The books my grandfather had let us peruse in his study one summer that had belonged to Warren were mainly scholarly treatises, such as Copeland’s Zanthu Tablets: A Conjectural Translation, Casterwell’s Kranorian Annals, and von Junzt’s Nameless Cults.

Then I remembered.

“The Book of Books?”

Paul smiled.

“The Book of Books. Not some idle boast, but a literal description. A book hidden among the pages of seven other books.” He held up his hands and ticked them off, finger by finger. “The Book of Eibon, the Book of Karnak, the Testament of Carnamagos, the Ponape Scripture, de Vermiss Mysteriis, and the Scroll of Thoth-Amon. Each one a rare treasure in their own right.”

“Come on, Paul. It’s a fantasy,” I laughed. “The timeline’s all wrong. How could something be hidden in an ancient Egyptian scroll and a book written in 1542?”

“You know of the Akashic Record. The ethereal library of all knowledge written and unwritten which men may tap into. And the history says that The Dark Man entity dictated The Infernalius to the Hyborean wizard Gargalesh Svidren, who dispersed the knowledge through time. Abdul Al-Hazred hid the assembly instructions in the original, unexpurgated Arabic Kitab al-Azif. They’re only visible to those who already know it’s there. A book which rewards the practitioner with ultimate knowledge of the universe.”

“I thought it was supposed to end the world,” I said, pursing my lips. “How much did you get fleeced for buying this, Paul?”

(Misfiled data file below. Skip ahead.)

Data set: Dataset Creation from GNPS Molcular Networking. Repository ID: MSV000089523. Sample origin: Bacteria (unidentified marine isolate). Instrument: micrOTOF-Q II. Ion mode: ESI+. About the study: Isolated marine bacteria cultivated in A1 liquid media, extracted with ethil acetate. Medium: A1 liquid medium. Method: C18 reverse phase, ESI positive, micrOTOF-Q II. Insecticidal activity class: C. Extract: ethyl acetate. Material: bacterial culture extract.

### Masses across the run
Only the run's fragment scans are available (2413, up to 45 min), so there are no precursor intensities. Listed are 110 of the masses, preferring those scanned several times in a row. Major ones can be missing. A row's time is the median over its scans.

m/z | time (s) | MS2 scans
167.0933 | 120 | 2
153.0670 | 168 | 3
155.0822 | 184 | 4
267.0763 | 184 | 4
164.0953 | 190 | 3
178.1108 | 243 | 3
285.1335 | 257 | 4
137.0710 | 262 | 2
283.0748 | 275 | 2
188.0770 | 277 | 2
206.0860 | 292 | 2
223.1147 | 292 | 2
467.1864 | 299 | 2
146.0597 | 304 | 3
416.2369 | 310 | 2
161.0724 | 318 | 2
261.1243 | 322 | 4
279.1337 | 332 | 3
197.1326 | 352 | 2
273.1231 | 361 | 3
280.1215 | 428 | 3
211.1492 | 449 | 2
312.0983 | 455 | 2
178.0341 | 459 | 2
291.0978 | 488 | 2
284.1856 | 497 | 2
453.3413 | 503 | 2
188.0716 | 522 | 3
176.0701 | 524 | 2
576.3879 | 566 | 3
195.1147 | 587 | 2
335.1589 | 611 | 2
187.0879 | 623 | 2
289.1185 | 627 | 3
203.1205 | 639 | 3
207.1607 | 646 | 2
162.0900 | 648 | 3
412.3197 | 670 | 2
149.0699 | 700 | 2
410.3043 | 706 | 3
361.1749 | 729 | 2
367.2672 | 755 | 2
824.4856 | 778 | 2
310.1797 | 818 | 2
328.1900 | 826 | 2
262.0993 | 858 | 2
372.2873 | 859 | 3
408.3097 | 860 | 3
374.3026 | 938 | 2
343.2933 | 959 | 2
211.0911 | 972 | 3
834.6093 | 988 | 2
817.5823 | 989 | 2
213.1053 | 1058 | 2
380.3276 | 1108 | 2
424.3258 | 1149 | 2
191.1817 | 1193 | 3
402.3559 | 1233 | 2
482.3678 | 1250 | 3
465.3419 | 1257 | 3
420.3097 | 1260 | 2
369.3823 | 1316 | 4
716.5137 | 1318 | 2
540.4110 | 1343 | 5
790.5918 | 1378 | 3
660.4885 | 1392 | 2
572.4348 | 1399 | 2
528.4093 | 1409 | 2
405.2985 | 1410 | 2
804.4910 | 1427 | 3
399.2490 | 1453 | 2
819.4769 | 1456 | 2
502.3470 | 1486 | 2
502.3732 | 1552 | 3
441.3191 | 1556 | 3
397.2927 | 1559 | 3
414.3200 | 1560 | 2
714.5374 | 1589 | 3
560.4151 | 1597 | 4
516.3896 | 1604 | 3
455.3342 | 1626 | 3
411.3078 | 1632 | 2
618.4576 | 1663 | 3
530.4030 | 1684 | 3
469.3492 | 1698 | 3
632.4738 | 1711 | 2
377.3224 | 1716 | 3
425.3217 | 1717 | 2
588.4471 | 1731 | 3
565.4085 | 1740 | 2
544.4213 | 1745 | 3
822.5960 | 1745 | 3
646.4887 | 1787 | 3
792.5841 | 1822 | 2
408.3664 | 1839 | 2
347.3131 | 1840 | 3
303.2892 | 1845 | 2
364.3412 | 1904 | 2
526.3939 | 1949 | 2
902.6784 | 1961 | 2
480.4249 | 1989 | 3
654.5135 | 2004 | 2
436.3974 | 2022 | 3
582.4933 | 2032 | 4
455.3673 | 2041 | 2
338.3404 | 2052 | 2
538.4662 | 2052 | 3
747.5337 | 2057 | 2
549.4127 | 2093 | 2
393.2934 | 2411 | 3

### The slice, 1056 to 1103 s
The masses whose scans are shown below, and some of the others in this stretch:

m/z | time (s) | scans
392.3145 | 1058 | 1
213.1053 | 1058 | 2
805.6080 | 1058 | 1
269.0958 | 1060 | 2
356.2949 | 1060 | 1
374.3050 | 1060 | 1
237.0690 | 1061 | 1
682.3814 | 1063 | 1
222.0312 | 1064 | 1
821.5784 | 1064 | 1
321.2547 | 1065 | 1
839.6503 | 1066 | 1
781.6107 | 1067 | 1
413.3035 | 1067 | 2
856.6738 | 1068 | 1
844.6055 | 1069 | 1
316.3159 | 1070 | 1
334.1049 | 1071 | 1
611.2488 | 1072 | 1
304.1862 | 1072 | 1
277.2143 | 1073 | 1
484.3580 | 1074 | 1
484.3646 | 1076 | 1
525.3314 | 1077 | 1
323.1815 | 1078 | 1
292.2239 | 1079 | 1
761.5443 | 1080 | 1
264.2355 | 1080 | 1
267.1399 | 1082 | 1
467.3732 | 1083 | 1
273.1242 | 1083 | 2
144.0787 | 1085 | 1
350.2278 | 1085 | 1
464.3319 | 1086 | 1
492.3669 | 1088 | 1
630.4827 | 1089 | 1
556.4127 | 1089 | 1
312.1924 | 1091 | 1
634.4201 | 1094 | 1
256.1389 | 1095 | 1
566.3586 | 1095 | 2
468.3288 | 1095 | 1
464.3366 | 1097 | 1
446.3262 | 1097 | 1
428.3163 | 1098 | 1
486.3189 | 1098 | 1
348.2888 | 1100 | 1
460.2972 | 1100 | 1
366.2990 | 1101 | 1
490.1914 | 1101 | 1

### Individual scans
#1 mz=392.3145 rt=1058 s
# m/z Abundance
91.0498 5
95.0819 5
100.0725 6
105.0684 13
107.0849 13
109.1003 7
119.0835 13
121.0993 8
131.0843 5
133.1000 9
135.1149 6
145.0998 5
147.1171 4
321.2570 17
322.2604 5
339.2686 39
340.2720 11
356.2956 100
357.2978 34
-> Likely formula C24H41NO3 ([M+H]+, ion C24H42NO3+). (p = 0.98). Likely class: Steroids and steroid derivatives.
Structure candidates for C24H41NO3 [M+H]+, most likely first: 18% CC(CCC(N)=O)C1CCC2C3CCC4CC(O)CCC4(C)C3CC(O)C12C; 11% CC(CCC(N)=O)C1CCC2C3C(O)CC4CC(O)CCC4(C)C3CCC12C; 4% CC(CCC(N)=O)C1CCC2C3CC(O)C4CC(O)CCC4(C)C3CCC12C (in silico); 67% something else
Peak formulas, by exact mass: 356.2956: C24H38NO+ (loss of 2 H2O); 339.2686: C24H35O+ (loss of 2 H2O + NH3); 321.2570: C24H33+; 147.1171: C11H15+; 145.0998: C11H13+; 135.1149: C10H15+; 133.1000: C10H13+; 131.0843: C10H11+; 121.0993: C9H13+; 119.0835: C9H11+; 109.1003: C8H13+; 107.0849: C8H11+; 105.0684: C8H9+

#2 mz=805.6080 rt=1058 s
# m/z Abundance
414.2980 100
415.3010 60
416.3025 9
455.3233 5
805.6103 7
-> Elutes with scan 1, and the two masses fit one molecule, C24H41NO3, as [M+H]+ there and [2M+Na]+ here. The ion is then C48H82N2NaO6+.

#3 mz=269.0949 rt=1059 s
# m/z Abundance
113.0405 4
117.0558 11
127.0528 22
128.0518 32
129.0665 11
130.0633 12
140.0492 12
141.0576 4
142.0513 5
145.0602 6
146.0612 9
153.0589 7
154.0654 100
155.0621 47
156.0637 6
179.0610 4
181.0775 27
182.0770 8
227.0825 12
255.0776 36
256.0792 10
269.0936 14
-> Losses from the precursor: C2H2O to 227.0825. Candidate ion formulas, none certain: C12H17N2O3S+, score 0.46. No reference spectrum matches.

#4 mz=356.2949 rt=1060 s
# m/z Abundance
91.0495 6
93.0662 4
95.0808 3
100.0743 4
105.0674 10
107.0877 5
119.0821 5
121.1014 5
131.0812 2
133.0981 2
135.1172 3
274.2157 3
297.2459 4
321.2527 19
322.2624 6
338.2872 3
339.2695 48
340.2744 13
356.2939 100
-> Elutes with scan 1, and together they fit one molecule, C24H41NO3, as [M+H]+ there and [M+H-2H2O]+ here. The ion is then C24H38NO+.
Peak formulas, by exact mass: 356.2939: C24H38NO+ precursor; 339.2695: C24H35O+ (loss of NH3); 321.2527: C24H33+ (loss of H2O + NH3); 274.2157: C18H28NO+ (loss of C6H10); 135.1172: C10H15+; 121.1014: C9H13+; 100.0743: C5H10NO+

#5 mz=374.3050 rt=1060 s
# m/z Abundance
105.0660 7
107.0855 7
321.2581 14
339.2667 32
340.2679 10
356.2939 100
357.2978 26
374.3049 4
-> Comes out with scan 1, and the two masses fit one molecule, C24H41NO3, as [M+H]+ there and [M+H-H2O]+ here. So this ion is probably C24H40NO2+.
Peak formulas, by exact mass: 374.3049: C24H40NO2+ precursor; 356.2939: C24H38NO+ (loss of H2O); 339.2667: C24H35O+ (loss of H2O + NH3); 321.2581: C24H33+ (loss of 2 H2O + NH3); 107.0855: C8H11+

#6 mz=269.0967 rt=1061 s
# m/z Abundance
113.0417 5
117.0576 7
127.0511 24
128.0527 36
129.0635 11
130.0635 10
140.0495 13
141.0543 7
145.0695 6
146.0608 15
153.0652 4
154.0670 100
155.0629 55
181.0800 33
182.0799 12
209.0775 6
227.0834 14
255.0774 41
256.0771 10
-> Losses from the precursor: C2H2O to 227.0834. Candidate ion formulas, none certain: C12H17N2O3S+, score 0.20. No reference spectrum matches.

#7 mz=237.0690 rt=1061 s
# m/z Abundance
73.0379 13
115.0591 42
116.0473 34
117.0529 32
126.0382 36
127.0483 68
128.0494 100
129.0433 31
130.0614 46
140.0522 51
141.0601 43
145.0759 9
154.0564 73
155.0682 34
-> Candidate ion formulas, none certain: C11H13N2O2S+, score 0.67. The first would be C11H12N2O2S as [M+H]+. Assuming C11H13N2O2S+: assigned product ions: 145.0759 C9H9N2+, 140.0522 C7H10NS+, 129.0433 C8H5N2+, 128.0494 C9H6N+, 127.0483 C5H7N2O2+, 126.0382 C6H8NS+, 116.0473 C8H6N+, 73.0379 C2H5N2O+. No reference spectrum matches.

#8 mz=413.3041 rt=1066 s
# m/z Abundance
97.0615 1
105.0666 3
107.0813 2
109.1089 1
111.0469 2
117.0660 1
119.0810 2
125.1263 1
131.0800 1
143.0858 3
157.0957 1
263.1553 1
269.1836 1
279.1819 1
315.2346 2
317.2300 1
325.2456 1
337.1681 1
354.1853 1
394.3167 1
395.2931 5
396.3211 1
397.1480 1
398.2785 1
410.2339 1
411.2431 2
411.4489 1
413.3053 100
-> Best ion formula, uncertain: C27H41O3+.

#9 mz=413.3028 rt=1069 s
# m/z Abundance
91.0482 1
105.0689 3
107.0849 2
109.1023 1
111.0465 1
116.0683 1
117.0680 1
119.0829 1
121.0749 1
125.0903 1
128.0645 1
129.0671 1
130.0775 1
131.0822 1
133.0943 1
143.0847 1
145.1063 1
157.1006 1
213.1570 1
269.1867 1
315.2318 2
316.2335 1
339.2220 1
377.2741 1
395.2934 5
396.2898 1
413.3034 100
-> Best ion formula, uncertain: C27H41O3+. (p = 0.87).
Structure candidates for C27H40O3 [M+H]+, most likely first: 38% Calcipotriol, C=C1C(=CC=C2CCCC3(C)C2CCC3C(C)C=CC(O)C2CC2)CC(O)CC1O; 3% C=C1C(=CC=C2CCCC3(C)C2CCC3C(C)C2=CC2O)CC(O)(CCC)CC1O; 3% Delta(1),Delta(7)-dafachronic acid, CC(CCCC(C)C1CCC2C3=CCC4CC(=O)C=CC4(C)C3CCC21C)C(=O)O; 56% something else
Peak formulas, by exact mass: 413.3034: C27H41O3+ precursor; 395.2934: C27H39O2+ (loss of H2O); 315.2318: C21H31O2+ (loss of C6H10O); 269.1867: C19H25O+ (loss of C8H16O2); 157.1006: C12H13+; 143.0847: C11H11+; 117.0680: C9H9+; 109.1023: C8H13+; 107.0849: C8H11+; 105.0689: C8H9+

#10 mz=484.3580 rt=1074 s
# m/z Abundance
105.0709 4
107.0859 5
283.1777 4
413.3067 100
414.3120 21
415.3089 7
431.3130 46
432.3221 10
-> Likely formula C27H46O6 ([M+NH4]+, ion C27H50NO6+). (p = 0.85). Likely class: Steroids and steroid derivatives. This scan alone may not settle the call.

“It’s the genuine article,” said Paul. “Dr. Francis Morgan recovered it from Old Noah Whateley’s personal library in Dunwich after the affair with your uncle and Professor Armitage.  It’s been in a private collection since 1966, along with Whateley’s diary.”

“Noah Whateley kept a diary?” I said, incredulous.

Whateley’s reputation as a sorcerer was renowned, but like my own as a translator, only among certain circles. As students, we’d spent our junior year spring break in Arkham and Dunwich trying to learn all we could about him and run into a wall. I’d chalked it all up to being folklore. Paul had insisted the locals had protected us from the true knowledge.

“He did, and related his assembly of the book in 1882.”

“Finding the right copies of those books, unaltered by translation….it would’ve been impossible for one man,” I said.

“He was hired by a cult, the Order of The Black Dragon. You remember them.”

I nodded. Von Junzt had mentioned them, some sort of apocalyptic cult with origins in ancient Israel and adherents all over the globe.

“Their members gathered the required books and brought them to Whateley. He assembled them, and once the Order had performed the ritual and taken what they wanted from the book, he was sent back to Dunwich with it. Apparently it was their intention to call something forth, something that should have ended the world.”

“Well, so the book’s a fraud,” I said. “Obviously the world didn’t end.”

“The book’s purpose isn’t to end the world, but to grant the ritualist his heart’s desire. The Order wanted the end of the world. The book gave them the means. The book changes to fit the magician’s desire.”

“A book that changes? That’s crazy….”

—–

Black_candles_Speyer_1THE DARK RITES OF CTHULHU is available now in Kindle, and for preorder in paperback. Neil’s made some cool perks for the special edition of the book too, so check them out here.

http://www.aprilmoonbooks.com/#!the-dark-rites-of-cthulhu/c1q0a